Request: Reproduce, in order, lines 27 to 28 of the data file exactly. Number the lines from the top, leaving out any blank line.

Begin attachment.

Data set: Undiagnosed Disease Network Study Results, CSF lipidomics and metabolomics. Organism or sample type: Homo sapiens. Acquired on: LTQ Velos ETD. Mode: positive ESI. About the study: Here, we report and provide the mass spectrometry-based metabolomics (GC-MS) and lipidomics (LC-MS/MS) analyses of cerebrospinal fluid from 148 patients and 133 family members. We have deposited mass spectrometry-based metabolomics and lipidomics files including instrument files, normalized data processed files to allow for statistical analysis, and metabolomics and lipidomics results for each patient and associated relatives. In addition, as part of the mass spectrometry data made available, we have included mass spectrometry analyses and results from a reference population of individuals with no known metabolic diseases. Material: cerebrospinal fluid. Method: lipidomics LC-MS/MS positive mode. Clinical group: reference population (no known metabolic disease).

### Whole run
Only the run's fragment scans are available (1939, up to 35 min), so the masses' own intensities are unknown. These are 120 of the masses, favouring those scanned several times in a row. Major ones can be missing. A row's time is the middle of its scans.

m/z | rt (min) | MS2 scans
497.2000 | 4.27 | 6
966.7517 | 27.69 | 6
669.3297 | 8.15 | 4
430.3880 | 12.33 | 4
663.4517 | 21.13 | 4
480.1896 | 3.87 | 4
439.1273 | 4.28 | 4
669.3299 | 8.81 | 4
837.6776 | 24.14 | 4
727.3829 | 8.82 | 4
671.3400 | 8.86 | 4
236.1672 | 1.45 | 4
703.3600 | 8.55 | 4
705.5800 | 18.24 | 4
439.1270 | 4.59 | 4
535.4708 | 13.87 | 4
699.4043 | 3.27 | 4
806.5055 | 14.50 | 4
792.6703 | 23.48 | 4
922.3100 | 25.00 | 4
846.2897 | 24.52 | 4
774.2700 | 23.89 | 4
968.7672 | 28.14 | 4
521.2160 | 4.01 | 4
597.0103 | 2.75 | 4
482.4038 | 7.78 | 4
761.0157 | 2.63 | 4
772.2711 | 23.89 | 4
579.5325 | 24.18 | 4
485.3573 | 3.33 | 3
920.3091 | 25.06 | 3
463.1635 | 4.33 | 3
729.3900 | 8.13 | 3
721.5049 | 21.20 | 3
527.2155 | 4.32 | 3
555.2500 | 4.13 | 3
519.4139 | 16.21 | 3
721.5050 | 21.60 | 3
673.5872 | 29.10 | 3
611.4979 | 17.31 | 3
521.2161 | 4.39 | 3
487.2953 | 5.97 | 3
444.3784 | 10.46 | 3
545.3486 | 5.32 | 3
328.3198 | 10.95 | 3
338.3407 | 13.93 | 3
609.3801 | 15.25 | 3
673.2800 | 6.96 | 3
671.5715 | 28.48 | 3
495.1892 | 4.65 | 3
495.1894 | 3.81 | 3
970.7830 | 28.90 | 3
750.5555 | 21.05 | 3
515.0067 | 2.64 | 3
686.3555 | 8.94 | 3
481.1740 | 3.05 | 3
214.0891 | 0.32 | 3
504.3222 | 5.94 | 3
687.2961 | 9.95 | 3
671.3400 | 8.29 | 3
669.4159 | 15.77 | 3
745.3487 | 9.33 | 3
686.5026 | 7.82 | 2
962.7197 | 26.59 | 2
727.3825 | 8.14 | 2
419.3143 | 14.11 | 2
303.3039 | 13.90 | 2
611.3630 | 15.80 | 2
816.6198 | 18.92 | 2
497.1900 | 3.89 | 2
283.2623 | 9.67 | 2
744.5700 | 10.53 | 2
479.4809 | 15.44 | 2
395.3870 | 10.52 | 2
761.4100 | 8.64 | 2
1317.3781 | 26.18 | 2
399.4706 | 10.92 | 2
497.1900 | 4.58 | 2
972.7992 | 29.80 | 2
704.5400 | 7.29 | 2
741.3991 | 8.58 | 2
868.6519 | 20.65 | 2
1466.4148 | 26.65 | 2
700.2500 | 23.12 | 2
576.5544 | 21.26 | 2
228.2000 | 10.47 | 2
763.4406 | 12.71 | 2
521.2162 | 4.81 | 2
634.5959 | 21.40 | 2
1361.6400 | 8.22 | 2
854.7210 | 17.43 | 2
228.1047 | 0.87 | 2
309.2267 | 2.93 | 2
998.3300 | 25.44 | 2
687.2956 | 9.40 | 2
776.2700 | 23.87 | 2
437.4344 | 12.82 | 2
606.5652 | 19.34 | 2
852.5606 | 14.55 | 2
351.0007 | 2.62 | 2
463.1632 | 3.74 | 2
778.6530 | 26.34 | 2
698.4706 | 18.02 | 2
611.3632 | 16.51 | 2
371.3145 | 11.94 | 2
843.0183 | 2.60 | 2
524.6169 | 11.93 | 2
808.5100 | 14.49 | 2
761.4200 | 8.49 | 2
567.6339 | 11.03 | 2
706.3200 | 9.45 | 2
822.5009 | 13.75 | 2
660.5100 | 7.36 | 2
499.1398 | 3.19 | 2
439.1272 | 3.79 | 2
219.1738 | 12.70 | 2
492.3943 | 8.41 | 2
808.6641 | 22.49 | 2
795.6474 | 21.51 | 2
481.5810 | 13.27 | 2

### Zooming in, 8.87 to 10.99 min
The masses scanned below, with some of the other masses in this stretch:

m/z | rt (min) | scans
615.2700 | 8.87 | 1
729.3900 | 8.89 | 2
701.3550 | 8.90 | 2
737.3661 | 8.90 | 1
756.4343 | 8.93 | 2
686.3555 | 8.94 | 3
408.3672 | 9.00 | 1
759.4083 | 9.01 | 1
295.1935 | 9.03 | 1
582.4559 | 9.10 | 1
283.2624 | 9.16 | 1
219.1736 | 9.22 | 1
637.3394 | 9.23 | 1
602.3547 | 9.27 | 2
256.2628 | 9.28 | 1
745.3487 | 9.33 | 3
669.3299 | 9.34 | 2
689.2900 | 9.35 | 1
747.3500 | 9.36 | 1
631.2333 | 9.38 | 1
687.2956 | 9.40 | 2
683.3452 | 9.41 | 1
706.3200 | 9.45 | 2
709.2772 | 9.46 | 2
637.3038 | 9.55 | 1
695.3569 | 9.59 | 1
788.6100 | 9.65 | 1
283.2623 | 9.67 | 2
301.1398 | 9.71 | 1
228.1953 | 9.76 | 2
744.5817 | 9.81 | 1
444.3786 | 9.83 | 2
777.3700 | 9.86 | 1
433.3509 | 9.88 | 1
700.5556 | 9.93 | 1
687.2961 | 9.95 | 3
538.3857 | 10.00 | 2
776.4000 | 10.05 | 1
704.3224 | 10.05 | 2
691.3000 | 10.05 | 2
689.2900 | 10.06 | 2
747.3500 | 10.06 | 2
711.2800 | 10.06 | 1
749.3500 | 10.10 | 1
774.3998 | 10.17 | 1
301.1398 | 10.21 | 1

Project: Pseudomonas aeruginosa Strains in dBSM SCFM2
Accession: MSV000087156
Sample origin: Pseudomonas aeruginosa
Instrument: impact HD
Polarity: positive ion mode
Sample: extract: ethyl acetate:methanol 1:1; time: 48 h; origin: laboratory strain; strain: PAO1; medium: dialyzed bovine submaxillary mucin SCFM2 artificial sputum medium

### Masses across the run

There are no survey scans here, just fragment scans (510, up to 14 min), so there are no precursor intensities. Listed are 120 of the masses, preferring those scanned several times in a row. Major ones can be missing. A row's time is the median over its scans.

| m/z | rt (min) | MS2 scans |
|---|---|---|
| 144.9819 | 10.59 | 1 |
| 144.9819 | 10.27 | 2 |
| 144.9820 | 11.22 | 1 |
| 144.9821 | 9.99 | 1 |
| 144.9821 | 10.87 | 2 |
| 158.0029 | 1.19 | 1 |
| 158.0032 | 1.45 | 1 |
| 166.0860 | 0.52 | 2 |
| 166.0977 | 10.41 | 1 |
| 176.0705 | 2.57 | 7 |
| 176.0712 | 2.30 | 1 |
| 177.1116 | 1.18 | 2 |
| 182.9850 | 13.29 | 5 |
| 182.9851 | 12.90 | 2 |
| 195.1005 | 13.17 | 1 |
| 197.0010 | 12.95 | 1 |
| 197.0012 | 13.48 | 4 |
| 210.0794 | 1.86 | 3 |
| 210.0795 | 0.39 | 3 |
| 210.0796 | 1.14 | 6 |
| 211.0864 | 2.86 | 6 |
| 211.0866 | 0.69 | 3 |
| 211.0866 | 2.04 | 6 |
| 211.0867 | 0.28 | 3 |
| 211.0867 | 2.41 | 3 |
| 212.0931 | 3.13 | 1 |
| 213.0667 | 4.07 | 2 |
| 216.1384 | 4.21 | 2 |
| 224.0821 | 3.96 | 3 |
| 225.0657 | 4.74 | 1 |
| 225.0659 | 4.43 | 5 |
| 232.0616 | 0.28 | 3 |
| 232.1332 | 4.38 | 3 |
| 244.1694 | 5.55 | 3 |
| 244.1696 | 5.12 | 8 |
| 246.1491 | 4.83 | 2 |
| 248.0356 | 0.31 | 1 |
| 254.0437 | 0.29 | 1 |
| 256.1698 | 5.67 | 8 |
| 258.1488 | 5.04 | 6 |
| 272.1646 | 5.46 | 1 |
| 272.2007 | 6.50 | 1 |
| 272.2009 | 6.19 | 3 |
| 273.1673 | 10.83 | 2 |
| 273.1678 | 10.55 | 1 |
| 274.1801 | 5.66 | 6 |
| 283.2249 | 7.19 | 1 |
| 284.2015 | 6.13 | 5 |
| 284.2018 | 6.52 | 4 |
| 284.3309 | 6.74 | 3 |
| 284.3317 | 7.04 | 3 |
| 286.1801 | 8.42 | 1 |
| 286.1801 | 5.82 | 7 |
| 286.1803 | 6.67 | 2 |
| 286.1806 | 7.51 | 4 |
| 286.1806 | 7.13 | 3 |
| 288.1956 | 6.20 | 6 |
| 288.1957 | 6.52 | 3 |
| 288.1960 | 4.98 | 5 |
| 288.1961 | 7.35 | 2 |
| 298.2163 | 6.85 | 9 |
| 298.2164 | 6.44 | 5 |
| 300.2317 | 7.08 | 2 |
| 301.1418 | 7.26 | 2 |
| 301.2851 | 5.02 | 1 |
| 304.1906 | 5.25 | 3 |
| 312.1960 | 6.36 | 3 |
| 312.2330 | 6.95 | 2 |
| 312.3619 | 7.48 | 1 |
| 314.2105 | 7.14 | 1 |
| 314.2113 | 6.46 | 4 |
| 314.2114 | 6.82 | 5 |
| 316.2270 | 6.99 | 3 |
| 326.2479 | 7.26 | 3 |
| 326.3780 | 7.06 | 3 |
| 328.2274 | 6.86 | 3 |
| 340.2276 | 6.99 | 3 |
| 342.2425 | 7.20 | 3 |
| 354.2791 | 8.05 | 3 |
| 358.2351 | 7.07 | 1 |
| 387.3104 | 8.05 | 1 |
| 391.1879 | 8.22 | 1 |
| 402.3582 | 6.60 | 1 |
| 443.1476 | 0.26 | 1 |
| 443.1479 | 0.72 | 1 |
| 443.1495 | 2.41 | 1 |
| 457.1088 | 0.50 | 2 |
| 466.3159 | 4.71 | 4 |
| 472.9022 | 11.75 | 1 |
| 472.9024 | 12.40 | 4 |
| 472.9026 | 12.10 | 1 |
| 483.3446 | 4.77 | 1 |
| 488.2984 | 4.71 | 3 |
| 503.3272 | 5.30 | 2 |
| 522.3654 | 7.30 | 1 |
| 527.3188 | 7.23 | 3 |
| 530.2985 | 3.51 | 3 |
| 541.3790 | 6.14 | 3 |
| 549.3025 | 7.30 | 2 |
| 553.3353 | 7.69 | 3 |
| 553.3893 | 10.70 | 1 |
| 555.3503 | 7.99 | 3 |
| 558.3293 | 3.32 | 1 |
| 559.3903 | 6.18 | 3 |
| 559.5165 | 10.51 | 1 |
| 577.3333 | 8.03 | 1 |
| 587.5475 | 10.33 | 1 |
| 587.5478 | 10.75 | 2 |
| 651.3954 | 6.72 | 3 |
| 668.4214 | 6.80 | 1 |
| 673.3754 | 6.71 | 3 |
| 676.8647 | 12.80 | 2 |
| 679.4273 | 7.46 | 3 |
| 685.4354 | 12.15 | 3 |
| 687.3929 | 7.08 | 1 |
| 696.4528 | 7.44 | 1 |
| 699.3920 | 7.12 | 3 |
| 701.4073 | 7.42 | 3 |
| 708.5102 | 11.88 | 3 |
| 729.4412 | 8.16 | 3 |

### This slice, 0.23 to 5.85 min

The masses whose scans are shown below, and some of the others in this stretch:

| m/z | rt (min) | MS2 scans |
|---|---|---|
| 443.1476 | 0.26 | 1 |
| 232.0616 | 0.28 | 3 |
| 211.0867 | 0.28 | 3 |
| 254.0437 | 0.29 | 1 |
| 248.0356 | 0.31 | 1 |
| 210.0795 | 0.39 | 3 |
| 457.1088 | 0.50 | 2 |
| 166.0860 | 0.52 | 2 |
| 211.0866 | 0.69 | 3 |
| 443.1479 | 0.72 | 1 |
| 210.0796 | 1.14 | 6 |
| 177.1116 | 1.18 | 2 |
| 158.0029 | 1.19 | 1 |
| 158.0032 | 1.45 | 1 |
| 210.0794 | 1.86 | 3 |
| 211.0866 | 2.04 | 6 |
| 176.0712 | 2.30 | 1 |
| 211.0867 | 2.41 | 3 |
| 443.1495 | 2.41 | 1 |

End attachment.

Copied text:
968.7672 | 28.14 | 4
521.2160 | 4.01 | 4